This month, nearly a billion people, including millions of Americans, will tune in to the world’s most popular sporting event, the World Cup. ESPN and ABC will be broadcasting every game from the host country Brazil in real time. This will be an opportunity for President Obama to display his affection for what Brazilian soccer great Pele calls “the beautiful game.” He could give a boost to the sport at home — and work a bit of soft power diplomacy abroad.
Obama is a soccer dad. Both of his daughters, Malia and Sasha, have played soccer, and Obama has cheered them from the sidelines. During the 2010 World Cup in South Africa, Obama took time off from the economic summit in Toronto to watch the US play Ghana on TV. While on official tour in Japan this April, Obama played soccer against a Japanese robot. In an interview with Univision Deportes, the president commented, “We did quite well in South Africa. I think we’ll do well in Brazil, although the US is in a really tough bracket.”
Political leaders have often used athletics for political and diplomatic, sometimes with good results. Nelson Mandela famously embraced the South African rugby team to extend a hand to white South Africans. China’s Zhou Enlai used an invitation to the US table tennis team to help open up relations between our two countries, coining the phrase “ping-pong diplomacy.” In contrast, President Jimmy Carter’s boycott of the 1980 Summer Olympics after the Soviet invasion of Afghanistan was widely seen as counterproductive. More recently, President Bill Clinton tried to use baseball diplomacy with Cuba by supporting a trip of the Baltimore Orioles to Havana, and he endorsed wrestling diplomacy with Iran by sending the US national team on a tour of that country where wrestling is the national sport. Unfortunately, political differences between the countries meant these contacts could only achieve so much.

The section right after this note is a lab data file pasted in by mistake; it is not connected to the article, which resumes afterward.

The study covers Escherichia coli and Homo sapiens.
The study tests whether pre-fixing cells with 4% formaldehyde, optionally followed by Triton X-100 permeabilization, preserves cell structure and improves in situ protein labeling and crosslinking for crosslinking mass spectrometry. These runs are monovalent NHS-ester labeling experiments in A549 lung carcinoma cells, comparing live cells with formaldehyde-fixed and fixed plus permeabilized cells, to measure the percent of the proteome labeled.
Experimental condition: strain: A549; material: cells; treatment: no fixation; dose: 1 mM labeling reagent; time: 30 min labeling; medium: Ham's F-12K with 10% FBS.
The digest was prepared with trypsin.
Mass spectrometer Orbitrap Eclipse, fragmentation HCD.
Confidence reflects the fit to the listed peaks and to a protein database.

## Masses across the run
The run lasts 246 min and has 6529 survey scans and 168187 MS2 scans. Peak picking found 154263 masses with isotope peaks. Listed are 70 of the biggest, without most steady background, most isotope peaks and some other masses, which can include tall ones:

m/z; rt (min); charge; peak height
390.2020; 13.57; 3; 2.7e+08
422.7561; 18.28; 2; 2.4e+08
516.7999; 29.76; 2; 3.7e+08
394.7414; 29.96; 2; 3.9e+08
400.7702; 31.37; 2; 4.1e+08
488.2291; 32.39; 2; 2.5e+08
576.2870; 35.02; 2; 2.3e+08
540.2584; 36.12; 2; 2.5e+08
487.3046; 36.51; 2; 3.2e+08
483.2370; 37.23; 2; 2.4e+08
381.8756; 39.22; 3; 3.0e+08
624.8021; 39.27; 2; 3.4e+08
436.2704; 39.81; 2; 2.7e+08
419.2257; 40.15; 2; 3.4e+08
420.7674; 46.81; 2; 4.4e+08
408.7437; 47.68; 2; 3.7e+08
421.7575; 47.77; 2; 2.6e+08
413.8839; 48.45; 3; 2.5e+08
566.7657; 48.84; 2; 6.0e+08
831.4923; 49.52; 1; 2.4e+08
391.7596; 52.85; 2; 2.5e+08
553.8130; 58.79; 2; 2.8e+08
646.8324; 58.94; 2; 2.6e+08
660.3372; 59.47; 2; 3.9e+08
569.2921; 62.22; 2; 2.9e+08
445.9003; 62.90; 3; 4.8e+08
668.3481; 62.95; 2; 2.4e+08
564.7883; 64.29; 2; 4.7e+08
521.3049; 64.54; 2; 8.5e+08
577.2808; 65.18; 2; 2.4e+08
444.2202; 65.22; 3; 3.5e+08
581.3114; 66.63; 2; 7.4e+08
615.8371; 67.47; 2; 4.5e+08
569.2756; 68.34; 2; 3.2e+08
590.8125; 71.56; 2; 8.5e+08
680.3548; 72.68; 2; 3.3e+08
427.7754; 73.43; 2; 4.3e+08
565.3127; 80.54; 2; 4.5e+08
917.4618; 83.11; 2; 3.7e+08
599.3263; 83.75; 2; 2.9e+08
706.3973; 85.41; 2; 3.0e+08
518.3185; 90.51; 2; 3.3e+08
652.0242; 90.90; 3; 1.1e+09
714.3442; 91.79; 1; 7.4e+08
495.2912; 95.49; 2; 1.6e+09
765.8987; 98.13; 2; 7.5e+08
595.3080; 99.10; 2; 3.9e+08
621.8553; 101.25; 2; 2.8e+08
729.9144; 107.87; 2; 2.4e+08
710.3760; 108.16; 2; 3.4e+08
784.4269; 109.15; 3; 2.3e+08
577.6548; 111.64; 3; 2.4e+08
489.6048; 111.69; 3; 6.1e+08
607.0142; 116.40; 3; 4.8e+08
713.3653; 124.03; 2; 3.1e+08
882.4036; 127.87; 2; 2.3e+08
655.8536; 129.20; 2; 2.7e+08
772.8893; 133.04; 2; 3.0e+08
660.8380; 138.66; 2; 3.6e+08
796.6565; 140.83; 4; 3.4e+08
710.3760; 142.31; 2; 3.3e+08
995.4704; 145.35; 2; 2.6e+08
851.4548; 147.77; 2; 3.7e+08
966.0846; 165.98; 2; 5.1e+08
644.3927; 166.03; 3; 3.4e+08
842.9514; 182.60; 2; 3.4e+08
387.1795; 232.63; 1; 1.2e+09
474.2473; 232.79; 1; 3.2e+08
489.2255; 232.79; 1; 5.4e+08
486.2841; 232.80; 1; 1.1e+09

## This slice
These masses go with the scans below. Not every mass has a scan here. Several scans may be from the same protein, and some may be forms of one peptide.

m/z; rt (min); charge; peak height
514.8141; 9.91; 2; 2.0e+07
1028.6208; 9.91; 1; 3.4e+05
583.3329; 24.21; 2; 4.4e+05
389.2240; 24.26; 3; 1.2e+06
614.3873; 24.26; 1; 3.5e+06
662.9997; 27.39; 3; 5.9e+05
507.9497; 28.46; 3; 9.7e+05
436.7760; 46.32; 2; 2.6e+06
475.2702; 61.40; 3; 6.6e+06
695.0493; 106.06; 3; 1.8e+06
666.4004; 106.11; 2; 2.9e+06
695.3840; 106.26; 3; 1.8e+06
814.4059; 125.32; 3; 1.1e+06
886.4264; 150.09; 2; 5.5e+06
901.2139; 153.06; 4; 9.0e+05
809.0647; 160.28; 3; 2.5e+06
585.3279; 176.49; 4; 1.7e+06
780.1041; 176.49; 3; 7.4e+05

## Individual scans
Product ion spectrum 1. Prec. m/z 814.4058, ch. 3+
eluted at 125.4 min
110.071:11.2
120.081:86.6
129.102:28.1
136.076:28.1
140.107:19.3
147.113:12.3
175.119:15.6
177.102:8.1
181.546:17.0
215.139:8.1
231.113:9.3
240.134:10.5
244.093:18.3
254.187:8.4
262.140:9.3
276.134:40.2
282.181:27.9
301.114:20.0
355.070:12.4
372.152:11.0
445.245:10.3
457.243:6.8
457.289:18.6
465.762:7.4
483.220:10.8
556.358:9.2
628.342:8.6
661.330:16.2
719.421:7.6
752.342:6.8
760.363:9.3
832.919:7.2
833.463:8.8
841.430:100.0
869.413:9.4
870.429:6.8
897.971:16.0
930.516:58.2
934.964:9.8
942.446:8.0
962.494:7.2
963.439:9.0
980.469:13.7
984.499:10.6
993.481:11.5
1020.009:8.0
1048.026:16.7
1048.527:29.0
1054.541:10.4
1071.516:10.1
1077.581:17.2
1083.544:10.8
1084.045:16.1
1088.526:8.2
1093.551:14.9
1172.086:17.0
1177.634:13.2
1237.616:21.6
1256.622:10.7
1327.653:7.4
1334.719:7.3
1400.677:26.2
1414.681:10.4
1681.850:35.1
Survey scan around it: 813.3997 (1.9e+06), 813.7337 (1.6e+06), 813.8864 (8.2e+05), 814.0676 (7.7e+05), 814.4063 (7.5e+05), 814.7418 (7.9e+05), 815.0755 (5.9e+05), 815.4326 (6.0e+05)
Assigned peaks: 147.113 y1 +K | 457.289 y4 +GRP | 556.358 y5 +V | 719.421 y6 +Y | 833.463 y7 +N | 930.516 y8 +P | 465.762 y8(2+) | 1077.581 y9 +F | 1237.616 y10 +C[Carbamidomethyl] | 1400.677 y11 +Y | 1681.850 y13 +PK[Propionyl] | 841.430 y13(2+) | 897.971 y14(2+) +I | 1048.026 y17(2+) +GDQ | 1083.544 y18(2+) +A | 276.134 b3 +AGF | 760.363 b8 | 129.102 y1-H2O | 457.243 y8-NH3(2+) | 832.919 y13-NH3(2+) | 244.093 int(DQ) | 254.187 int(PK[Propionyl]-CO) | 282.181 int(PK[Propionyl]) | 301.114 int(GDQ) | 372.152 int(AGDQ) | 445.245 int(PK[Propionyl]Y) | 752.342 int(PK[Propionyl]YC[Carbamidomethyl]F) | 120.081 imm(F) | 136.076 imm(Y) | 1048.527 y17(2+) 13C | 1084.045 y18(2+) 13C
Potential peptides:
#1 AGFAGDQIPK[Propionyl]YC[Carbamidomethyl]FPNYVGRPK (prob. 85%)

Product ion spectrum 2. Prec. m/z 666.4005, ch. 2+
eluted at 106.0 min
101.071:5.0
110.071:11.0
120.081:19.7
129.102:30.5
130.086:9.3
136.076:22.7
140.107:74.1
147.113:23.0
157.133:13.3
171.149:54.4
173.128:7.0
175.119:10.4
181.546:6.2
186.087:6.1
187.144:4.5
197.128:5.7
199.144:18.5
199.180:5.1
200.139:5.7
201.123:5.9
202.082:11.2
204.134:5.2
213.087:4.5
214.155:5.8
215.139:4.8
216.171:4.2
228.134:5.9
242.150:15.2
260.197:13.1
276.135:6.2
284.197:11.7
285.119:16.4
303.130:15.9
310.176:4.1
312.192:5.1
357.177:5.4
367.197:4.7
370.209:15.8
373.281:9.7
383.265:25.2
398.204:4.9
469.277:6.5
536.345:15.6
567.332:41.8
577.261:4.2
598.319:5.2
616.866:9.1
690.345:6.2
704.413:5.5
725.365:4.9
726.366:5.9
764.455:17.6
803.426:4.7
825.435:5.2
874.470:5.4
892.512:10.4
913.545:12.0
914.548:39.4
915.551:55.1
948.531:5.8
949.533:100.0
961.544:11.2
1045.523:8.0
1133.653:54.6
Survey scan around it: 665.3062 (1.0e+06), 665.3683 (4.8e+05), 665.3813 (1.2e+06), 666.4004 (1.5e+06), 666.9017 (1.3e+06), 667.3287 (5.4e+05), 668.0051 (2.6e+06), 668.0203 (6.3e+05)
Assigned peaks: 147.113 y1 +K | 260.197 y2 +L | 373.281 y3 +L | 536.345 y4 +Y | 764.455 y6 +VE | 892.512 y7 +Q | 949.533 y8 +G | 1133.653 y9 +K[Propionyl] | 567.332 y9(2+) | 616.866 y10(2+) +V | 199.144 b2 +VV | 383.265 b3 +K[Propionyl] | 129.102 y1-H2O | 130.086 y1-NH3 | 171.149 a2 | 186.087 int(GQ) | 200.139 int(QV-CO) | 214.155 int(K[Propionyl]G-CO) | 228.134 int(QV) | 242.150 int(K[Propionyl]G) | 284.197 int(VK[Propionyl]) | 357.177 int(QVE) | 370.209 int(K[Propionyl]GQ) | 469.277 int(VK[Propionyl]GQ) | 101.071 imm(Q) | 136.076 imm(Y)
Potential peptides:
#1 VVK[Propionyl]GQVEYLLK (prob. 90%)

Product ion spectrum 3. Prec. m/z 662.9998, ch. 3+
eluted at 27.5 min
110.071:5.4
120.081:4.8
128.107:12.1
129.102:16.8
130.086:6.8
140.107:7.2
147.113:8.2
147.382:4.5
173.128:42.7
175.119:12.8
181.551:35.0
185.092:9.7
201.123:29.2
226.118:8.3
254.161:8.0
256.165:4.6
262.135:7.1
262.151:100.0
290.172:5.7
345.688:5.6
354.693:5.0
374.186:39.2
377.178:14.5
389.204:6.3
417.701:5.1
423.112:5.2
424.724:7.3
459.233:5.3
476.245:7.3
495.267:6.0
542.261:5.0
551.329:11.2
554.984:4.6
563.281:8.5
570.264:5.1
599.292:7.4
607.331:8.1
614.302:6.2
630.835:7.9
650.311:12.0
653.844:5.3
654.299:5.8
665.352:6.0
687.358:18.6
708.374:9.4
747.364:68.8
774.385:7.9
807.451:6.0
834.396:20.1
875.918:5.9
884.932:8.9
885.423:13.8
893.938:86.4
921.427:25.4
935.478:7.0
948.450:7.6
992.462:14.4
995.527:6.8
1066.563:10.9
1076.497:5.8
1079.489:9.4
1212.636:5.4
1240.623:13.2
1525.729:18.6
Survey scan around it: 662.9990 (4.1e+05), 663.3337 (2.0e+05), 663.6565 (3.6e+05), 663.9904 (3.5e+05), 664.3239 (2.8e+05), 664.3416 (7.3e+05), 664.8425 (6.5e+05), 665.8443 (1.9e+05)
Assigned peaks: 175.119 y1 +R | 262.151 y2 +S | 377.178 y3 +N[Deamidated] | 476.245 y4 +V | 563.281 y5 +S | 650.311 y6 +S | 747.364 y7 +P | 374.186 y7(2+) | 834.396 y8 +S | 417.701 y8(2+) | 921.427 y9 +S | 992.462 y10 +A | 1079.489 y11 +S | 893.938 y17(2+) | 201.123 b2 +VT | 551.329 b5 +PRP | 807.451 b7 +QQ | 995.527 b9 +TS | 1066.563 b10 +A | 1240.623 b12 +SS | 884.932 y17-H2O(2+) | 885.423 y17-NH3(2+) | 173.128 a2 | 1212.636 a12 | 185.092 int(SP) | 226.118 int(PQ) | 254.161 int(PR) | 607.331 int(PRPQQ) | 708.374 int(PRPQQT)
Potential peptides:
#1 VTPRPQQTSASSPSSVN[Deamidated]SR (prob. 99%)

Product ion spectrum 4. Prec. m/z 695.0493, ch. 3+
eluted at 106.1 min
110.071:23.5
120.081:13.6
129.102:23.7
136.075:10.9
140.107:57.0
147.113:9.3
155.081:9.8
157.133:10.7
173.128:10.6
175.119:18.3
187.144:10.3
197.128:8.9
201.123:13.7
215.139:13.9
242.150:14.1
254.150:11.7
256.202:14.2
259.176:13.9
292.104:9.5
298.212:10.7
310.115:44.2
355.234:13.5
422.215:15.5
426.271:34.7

The World Cup in Brazil offers Obama an interesting set of choices, not without some risks.
Even filling out a bracket, as he has with NCAA basketball tournaments, could yield benefits. He might predict, somewhat with tongue in cheek, that the US will fell mighty Germany and end up in the finals against host country Brazil. He should praise Brazil’s president Dilma Rousseff for her stand against racism in international soccer, while avoiding the fraught issue of protests in the host country against the cost of the games. US-Brazil relations have hit a bumpy patch, especially after revelations that the National Security Agency had listened in on conversations of Brazilian leaders. The World Cup offers Obama the opportunity to engage the host country on the terrain of sports, and repair a bit of the damage — without interjecting the United States into Brazilian domestic politics.
President Obama has already announced that Vice President Joe Biden will lead the official US delegation to the World Cup. Unlike the Sochi Olympics, where the United States deliberately sent a low-level delegation, emphasizing gay rights to the consternation of host leader Vladimir Putin, Obama seems intent on honoring the host country with his choices. We think that he should up the game and add First Lady Michelle Obama to the group, and select a number of women soccer players such as Mia Hamm and Julie Foudy, both inductees into the National Soccer Hall of Fame, to accompany Biden and Michelle to Brazil. He would be signaling the importance of soccer in America’s athletic future, while showing that female athletes should be as highly respected as their male counterparts. The women’s US soccer team has won the World Cup twice, and soccer has become one of the most popular sports with young US women.
While the number of young boys and girls playing soccer has grown dramatically since the 1990s — it’s the fastest growing sport in the United States — in order to compete at the highest level internationally, more young and talented athletes need to opt for soccer when making early choices about what sports to participate in.
During the World Cup, President Obama will have significant opportunity to promote soccer at home, while also reaching out to Brazil and most importantly to the world. It’s a sports diplomacy moment that he should seize.
Kelly Candaele is a Los Angeles-based documentary filmmaker whose work includes such sports films as “A League of Their Own” and “El Clasico.” Derek Shearer, a former US ambassador, teaches courses on sports and politics at Occidental College and directs the McKinnon Center for Global Affairs.